World Vegetarian Classics Hardcover – Oct 2005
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From Publishers Weekly
Meatless dishes from around the world shine in this stylish book. Brown, an American who caters and does food consulting in London, was inspired by the city's array of ethnic eateries, and much of the book is filtered through recent immigrants or British cooks who have become skilled in another region's cooking style; the "expert" on Spanish cooking, for example, is a Bristol chef, and many recipes are adapted from other cookbooks, perhaps less authentic as a result. Brown makes up for this by including numerous dishes that will pleasantly surprise vegetarians who think they've tried everything, such as delightful Coriander Pea Cakes in Coconut Curry from Mauritius; cute, fried Son-in-Law Eggs from Thailand; and a thick, hot Ukrainian variation on Borshch. Most are main dishes, and familiar offerings (Boston Baked Beans; Moroccan Mixed Vegetable Couscous) anchor the 11 chapters, which span the world by region. Few of the recipes are complicated, and Brown provides conversions and translations for measurements and terms, though beginners may be frustrated by the sometimes vague instructions. Still, with its beautiful presentation of a well-rounded selection of dishes, this book should take a prominent place on the shelf of any vegetarian who loves to cook. Photos. (Apr.)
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"This is a groundbreaking book. I was surprised to discover that a vegetarian tradition exists in all of the world's great cultures. And with its inspired recipes, there's something for everyone here. This book rocks!" Chrissie Hynde" --This text refers to the Paperback edition.See all Product Description
Most Helpful Customer Reviews on Amazon.com (beta)
We have cooked almost half the recipes, and all but one was simply superb (the one was our fault - we left the rice cooking too long). Generally, the recipes aren't quick and easy, so we use them when we have time to spend an hour or more making dinner. However, the effort you spend is represented in the rewards because the food is simply delicious. The author takes the time to explain intricate details which help to make the recipes special - including historical details for the dishes, tips to make them cook perfectly and ingredient explanations by region.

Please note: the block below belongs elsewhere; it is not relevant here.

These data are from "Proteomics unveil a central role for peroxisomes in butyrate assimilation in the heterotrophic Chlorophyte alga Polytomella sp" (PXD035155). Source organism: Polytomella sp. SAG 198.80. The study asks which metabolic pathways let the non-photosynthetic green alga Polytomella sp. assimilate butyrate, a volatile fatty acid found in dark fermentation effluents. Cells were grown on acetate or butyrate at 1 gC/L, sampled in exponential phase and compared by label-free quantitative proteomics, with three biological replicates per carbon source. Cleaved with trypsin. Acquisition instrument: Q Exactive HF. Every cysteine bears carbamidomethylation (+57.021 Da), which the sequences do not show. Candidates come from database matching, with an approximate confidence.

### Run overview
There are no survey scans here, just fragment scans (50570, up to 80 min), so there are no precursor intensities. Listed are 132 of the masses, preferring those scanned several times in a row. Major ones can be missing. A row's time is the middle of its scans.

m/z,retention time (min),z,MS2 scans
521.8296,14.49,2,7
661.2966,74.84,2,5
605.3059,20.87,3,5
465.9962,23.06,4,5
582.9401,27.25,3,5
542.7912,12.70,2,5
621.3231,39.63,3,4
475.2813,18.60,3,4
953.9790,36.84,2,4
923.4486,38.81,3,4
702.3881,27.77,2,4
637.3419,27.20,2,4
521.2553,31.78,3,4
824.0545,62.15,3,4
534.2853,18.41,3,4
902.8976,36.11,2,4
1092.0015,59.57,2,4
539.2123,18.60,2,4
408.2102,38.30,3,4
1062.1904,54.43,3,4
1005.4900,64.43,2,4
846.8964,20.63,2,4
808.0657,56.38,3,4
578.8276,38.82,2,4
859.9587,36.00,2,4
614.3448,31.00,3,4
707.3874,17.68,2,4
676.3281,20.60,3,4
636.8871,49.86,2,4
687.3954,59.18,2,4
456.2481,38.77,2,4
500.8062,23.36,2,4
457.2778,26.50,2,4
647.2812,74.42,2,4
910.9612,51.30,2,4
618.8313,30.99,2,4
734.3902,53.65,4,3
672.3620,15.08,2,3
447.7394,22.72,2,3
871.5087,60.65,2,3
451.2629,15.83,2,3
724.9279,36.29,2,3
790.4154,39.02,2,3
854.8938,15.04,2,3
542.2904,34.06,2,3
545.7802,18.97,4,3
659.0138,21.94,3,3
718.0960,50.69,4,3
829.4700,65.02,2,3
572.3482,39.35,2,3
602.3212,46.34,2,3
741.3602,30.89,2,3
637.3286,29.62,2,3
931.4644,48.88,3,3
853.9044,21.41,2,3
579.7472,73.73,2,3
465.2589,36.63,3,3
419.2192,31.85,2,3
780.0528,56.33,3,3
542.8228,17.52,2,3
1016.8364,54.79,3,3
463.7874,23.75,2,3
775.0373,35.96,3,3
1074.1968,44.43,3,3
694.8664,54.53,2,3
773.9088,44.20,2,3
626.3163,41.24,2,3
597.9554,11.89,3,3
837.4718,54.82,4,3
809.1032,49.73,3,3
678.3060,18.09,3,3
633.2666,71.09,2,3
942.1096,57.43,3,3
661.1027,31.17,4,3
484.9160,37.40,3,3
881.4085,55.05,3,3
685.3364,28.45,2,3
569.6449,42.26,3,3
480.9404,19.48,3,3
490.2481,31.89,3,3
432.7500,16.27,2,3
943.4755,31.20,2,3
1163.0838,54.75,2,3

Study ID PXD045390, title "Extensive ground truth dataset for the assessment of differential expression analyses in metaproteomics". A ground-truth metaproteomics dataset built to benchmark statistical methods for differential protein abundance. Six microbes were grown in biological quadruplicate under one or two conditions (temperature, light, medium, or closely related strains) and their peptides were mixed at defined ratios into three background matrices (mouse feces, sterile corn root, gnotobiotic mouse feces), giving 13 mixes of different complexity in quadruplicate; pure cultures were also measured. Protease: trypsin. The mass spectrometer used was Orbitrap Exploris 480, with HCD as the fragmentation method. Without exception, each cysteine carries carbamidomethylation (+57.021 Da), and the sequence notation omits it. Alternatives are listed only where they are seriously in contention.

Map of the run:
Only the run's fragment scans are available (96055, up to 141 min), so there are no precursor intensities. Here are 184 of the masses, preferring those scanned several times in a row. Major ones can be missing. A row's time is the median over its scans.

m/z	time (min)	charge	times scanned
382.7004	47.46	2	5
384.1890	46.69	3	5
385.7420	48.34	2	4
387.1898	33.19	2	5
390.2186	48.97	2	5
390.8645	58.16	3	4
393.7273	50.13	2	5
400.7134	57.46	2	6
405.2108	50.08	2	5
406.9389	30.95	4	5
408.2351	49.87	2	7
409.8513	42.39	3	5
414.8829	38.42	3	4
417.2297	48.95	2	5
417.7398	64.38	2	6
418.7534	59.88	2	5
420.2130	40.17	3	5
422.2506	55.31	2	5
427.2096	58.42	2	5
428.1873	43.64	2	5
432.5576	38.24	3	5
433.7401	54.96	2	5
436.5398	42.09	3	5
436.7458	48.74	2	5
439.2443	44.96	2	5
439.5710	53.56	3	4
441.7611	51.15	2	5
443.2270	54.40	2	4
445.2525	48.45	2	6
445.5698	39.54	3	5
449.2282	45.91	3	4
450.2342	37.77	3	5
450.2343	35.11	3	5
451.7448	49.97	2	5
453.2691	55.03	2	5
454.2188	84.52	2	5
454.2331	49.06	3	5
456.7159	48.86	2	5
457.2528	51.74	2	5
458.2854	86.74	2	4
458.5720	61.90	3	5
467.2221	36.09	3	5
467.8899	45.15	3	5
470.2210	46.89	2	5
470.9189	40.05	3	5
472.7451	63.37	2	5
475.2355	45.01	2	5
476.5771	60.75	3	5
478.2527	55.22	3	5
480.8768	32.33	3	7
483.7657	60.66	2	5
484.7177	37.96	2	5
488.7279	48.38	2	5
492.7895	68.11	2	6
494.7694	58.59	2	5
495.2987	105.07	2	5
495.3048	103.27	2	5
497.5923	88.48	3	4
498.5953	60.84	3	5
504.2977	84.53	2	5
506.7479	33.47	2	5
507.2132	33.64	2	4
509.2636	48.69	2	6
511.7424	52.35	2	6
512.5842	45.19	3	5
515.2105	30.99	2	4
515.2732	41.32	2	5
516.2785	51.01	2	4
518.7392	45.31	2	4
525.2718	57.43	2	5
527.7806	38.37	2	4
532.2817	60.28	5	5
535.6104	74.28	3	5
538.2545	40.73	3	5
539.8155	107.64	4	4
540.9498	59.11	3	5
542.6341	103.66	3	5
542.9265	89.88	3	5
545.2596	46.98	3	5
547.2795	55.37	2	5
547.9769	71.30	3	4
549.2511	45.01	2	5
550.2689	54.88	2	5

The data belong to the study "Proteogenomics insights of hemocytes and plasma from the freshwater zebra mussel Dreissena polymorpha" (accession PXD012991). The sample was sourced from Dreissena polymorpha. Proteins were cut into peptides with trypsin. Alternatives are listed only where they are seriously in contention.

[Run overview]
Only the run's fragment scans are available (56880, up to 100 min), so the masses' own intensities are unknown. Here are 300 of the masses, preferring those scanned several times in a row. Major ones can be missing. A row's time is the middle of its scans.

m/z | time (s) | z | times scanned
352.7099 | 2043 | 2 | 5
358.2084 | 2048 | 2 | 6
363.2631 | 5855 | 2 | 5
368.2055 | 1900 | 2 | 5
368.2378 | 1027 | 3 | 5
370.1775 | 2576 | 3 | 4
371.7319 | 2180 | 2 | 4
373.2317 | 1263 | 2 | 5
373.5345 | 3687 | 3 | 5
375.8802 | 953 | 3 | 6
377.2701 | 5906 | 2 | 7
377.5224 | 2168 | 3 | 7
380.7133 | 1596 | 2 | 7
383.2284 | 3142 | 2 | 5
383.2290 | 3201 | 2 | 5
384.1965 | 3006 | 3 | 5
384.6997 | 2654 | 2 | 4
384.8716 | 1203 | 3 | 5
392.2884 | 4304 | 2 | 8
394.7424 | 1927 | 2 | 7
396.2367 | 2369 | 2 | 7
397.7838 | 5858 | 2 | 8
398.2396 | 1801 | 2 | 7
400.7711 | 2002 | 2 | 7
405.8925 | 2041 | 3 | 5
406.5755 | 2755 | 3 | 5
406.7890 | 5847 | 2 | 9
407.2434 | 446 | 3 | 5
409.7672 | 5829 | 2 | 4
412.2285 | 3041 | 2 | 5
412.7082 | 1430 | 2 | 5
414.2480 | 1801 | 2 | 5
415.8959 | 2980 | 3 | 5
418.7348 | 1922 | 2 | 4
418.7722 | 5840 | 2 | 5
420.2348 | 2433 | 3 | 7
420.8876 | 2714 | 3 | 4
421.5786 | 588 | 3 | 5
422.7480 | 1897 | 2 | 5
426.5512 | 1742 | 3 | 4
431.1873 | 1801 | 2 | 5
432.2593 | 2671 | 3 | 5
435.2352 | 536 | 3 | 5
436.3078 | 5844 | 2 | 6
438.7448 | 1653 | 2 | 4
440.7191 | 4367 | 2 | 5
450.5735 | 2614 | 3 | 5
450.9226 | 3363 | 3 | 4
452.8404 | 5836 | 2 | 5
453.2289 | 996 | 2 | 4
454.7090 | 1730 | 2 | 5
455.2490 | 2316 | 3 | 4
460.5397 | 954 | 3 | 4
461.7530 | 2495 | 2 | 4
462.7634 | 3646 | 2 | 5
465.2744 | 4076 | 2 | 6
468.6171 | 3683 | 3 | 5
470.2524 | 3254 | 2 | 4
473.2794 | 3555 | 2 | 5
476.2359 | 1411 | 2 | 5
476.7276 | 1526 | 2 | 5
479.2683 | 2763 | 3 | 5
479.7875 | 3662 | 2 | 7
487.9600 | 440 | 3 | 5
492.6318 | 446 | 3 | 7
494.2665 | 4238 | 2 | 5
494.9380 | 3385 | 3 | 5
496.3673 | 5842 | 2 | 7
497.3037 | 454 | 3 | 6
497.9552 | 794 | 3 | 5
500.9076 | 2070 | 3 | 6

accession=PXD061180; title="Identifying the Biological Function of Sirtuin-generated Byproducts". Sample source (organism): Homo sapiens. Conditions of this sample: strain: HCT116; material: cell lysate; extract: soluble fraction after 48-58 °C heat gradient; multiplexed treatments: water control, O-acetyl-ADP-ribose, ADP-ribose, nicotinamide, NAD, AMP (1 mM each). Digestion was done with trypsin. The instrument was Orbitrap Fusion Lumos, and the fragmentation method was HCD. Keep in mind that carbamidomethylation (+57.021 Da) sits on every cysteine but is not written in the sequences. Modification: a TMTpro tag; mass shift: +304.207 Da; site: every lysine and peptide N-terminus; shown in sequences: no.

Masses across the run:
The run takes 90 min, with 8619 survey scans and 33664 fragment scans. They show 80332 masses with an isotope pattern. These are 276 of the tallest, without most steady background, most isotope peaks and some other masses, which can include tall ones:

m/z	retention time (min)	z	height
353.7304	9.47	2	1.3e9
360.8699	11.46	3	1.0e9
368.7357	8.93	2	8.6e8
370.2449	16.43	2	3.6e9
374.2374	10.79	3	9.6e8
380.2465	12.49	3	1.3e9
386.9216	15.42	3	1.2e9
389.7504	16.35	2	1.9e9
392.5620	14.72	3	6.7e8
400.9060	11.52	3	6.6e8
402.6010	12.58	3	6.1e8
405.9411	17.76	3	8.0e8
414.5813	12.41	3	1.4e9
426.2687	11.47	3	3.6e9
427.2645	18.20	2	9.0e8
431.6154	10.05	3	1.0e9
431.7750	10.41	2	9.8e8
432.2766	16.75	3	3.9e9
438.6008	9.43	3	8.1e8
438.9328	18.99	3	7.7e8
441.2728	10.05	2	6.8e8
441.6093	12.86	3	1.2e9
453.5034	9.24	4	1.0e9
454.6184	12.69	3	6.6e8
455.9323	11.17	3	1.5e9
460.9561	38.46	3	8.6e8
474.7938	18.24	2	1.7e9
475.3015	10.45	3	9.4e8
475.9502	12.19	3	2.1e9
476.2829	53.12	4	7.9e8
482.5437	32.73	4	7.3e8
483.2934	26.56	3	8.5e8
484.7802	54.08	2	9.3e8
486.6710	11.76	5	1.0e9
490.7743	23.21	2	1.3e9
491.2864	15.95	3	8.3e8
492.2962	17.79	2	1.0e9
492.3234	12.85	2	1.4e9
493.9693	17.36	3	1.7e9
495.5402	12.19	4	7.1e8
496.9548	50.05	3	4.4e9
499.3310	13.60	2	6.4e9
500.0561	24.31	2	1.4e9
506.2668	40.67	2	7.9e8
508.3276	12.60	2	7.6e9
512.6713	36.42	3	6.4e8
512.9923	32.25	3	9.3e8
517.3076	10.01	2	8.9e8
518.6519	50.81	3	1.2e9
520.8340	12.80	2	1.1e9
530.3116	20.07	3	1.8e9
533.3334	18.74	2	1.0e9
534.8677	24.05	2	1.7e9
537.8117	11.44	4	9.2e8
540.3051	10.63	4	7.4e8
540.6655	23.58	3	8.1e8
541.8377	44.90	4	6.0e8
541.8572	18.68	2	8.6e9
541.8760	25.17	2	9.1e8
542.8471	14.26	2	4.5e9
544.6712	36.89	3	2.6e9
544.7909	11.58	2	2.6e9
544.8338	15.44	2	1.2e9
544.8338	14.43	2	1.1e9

In terms of recipes, the Thai Green Curry is exquisite, the Mushroom Risotto to die for and the African banquet options are endless - our favourite is South African Dried Fruit Curry with Pacha Rice, a rice and vermicelli mix which is delightful to make and to eat, and which everyone raves about! Other favourites are the Walnut Pasta, Lemon and Herb Fettuccini, Ethiopian Chickpea Stew, the Argentinean Easter Torte, and Welsh Breakfast Sausages. Brooks-Brown has managed to make complex dishes with complex flavours easily achievable at home. The book has emphasis on cooking from scratch, so be prepared to chop herbs and grind spices to make intricate flavours balance beautifully. I don't think it is easy to try all the recipes in this book -some of the ingredients are hard to find, even with good access to Asian/Indian/African supermarkets and arguably Australia's best fresh produce market less than 15 minutes from home as I have here in Melbourne. This is a consequence of the authenticity and indigenous accuracy of the recipes.
Every time we get this book out, my partner's parents develop a keen interest in the smells and sounds of the kitchen and they always want a taste of whatever results! We've been told "you guys are wonderful cooks!" but all credit must go to this book. We have a stack (about 20) of other vegetarian recipe books lying around and this one is easily the best for authentic restaurant quality dishes. It has become somewhat of a food bible around the house.
The downside is that it will never serve as a comprehensive collection of your favorite ethnic recipes. Theres just too much to cover. Its a good solid starting point, albeit slightly pricey, for everything from mashed potatoes to satay sauce.
However, this book is not just about recipes. It also has some very educational sections to help you become more well versed on cuisines throughout the world. Each region features an interview with an expert in that region's cuisine as well as pages focusing on the common ingredients of that area. Not only is it interesting to read about the different ingredients the pages also include color photographs and notes about how and where the ingredients can be found. For example, she notes in a section that while a particular ingredient can be found fresh in the country of it's origin it's most likely to be found canned elsewhere in the world. Anyone who has had to go on the hunt for an unusual ingredient and wasn't sure where to find it or what it would even look like will find this section invaluable. It makes the cookbook an excellent resource even if you already have cookbooks from that particular region.
As previous reviewers have noted, the book is written from a British perspective but includes measurements in metrics and US systems as well as alternate names for items in parenthesis. For example, she commonly calls for "kitchen paper" or something to that effect, but thanks to the parenthesis I was able to figure out she was actually talking about paper towels.
Overall this book is quite the home run. It showcases how diverse and delicious vegetarian food can be and educates the reader about cooking and ingredients all over the world in the process.